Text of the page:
Speech by the Financial Secretary to the Treasury, Greg Clark MP, on the role of the insurance industry in the UK economy

This speech was published under the 2010 to 2015 Conservative and Liberal Democrat coalition government

Speech by the Financial Secretary to the Treasury.


It is a pleasure to be with you at this year’s Insurance Day Summit and to have the opportunity to address this gathering of the insurance community.

To welcome you to the event, I want to talk about this morning is the vital contribution that the insurance sector makes to the UK economy.

I realise that I’m preaching to the choir here, but insurance doesn’t always get the attention that it merits – and today is an excellent occasion to put that right.

The insurance contribution to financial services and the UK economy

The insurance sector is an integral part of what makes the City so attractive to multinational companies, to global capital, and to a huge diversity of professional talent. That goes for the rest of Britain too; and this is something that I am keenly aware of wearing my other hat as Minister for Cities. I could just as easily be giving a speech about the significance of insurance to the UK economy in Edinburgh, Norwich, or York. In fact, the same goes for my own constituency of Tunbridge Wells, where AXA PPP is the largest private sector employer.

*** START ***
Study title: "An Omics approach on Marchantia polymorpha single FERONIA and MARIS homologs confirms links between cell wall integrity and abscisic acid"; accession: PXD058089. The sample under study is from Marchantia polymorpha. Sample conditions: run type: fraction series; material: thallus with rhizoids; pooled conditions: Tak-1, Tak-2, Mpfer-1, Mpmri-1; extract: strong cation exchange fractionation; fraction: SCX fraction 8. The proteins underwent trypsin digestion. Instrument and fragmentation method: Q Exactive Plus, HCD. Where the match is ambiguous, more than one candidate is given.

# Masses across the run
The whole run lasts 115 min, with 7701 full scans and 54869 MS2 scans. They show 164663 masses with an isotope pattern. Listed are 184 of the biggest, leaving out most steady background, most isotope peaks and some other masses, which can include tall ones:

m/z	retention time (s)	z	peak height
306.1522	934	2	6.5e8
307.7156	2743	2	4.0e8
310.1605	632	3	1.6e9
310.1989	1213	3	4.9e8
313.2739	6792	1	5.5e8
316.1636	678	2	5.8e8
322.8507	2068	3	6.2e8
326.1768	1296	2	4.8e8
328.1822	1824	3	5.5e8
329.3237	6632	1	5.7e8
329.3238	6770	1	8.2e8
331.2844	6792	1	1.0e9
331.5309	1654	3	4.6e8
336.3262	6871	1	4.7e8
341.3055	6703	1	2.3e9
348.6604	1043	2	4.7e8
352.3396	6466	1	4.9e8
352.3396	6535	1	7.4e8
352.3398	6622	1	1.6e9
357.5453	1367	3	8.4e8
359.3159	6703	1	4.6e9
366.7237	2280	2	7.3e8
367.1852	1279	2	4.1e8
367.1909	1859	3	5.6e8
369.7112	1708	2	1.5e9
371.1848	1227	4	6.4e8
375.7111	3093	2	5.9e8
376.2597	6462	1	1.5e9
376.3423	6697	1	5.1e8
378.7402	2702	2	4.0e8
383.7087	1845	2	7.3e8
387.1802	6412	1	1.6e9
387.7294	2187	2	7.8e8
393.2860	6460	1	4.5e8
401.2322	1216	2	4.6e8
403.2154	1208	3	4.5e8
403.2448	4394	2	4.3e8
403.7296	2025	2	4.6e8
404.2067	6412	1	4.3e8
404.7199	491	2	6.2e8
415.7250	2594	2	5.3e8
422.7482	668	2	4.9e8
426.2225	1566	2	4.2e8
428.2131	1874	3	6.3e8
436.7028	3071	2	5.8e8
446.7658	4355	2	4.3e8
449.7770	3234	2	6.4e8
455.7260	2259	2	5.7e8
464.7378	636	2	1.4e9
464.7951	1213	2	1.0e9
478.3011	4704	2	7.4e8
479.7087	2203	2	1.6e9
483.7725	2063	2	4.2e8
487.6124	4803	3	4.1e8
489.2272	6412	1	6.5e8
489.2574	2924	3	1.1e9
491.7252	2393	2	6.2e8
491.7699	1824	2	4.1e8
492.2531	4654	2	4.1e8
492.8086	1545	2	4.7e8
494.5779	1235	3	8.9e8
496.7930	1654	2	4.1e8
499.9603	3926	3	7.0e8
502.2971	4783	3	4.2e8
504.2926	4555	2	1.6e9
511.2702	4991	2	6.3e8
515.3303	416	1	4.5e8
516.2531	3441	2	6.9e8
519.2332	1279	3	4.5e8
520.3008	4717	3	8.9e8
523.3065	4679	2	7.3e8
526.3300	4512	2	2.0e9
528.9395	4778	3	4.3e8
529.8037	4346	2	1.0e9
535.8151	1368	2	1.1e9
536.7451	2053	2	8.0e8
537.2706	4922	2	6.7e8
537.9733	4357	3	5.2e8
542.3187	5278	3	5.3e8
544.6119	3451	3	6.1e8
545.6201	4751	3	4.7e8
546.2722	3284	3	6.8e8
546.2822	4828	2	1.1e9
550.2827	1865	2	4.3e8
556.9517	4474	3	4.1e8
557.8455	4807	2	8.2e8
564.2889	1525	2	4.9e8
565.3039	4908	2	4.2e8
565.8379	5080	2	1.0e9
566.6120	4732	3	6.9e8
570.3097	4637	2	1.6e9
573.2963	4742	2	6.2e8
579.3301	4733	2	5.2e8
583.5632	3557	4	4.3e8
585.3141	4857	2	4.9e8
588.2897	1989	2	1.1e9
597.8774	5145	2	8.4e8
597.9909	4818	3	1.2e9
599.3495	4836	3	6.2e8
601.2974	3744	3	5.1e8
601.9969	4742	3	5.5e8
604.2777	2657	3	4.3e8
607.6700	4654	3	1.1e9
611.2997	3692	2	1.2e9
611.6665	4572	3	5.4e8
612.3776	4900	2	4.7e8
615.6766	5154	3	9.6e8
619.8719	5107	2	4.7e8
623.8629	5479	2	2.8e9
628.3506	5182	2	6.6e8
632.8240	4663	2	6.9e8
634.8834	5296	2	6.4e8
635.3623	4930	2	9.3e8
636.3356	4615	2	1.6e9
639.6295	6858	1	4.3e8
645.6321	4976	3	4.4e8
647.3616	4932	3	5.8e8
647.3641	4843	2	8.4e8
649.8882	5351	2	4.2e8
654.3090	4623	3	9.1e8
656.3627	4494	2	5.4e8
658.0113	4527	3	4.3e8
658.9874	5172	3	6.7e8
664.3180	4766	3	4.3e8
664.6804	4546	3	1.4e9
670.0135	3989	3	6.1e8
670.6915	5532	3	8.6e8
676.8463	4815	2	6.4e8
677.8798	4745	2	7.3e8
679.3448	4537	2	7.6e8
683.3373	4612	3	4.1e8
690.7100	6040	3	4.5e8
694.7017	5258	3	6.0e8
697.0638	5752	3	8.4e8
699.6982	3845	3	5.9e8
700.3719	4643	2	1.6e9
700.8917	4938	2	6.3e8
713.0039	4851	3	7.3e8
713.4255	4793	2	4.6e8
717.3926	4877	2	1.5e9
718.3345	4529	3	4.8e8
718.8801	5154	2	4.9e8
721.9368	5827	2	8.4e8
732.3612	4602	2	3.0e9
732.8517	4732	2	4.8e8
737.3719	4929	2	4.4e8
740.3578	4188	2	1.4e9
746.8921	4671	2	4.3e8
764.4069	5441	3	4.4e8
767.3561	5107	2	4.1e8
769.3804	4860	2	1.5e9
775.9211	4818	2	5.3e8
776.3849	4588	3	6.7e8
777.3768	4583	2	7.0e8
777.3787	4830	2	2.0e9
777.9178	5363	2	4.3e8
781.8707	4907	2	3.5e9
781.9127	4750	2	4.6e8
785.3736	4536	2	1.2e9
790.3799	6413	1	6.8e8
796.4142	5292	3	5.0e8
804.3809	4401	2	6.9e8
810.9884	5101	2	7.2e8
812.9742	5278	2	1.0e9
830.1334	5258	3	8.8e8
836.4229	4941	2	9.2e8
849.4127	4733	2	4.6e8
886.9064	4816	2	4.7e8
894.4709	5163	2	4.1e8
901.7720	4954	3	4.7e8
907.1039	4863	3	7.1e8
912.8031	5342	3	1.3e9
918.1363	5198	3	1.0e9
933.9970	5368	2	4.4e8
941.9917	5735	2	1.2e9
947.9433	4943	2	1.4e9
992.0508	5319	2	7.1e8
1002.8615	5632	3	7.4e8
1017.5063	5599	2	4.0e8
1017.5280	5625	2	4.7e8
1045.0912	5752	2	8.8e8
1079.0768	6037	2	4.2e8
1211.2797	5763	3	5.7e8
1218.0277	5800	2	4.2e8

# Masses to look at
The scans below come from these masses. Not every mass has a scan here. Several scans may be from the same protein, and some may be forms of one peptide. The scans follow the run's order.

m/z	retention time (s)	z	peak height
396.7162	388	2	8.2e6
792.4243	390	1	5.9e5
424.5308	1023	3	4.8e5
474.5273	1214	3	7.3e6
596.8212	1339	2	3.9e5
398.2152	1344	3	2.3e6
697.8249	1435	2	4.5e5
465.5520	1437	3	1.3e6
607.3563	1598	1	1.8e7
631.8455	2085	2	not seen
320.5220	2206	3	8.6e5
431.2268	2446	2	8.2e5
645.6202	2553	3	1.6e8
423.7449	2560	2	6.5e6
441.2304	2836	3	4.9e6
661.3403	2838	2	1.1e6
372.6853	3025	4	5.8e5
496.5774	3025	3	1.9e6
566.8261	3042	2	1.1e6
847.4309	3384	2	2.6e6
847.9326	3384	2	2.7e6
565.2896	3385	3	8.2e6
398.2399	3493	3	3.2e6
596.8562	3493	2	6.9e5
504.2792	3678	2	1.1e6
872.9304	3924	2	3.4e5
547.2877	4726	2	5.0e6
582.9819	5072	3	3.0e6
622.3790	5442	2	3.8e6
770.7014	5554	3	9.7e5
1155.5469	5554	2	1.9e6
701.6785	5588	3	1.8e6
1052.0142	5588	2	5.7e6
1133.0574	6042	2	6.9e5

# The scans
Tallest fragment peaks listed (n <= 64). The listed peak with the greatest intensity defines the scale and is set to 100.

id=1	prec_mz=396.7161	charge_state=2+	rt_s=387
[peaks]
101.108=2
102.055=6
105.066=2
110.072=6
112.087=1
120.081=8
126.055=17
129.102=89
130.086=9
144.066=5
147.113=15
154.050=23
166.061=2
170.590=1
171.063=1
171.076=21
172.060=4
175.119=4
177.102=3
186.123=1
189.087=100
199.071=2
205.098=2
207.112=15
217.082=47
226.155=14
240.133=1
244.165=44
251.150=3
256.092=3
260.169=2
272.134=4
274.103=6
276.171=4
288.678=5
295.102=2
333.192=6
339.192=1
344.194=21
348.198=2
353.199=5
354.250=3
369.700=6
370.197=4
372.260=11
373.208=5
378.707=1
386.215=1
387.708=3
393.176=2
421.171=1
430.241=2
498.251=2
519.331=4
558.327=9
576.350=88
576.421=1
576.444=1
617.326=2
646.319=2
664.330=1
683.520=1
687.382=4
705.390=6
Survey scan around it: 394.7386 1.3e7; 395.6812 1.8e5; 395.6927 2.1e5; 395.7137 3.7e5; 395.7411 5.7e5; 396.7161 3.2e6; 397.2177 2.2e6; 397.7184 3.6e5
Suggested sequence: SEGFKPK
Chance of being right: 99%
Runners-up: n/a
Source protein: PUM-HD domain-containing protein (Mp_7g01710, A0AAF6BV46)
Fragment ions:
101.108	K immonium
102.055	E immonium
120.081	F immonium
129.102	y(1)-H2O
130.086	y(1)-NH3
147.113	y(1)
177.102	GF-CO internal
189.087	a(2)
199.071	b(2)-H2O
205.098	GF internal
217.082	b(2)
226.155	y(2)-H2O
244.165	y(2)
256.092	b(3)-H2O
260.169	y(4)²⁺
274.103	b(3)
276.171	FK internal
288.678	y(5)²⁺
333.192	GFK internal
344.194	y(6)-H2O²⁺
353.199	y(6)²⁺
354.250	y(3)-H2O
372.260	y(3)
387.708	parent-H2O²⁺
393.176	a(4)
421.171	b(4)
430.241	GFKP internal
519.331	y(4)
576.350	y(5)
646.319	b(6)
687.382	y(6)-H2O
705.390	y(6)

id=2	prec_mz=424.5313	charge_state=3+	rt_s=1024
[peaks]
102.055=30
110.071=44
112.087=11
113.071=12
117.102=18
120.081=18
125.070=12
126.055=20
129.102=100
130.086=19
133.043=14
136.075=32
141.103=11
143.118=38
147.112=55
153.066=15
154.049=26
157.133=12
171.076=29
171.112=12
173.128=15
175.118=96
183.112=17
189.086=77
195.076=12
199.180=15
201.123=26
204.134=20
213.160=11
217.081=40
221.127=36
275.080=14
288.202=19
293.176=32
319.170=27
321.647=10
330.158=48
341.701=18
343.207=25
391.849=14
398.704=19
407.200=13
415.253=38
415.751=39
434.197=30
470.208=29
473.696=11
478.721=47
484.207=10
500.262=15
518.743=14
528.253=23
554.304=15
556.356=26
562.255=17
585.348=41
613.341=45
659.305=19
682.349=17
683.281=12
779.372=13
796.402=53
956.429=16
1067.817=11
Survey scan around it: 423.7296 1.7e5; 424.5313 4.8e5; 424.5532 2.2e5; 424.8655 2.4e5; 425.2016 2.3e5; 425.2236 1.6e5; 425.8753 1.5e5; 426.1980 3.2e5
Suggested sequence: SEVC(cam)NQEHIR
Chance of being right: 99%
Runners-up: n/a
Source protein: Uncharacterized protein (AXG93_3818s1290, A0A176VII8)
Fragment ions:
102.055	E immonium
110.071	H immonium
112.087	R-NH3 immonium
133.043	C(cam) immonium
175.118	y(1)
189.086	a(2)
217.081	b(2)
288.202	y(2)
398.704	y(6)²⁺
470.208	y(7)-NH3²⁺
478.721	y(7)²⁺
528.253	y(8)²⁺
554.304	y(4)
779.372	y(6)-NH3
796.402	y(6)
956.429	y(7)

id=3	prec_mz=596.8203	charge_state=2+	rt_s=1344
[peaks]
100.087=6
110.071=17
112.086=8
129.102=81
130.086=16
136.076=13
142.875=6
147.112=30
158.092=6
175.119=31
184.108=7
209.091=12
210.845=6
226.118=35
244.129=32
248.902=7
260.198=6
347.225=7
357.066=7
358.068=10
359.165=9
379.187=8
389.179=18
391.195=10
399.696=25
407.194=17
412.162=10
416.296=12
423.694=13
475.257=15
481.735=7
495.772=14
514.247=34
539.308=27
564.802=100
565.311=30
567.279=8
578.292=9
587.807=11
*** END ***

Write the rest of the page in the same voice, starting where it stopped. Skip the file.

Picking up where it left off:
I’m sure you’re all familiar with the key facts and figures on the national importance of the insurance sector, but let’s state them for the record: Approximately 290,000 people employed; £10.4 billion contributed to the Exchequer in taxes in 2010-11; and managed investments amounting to 26 per cent of the UK’s total net worth.

You can even see the importance of the sector on London’s changing skyline. New developments, such as the Leadenhall Building and 20 Fenchurch Street – also known as the Cheesegrater and Walkie Talkie – have been pre-let to a range of insurers and cement London’s status as the global capital of the industry.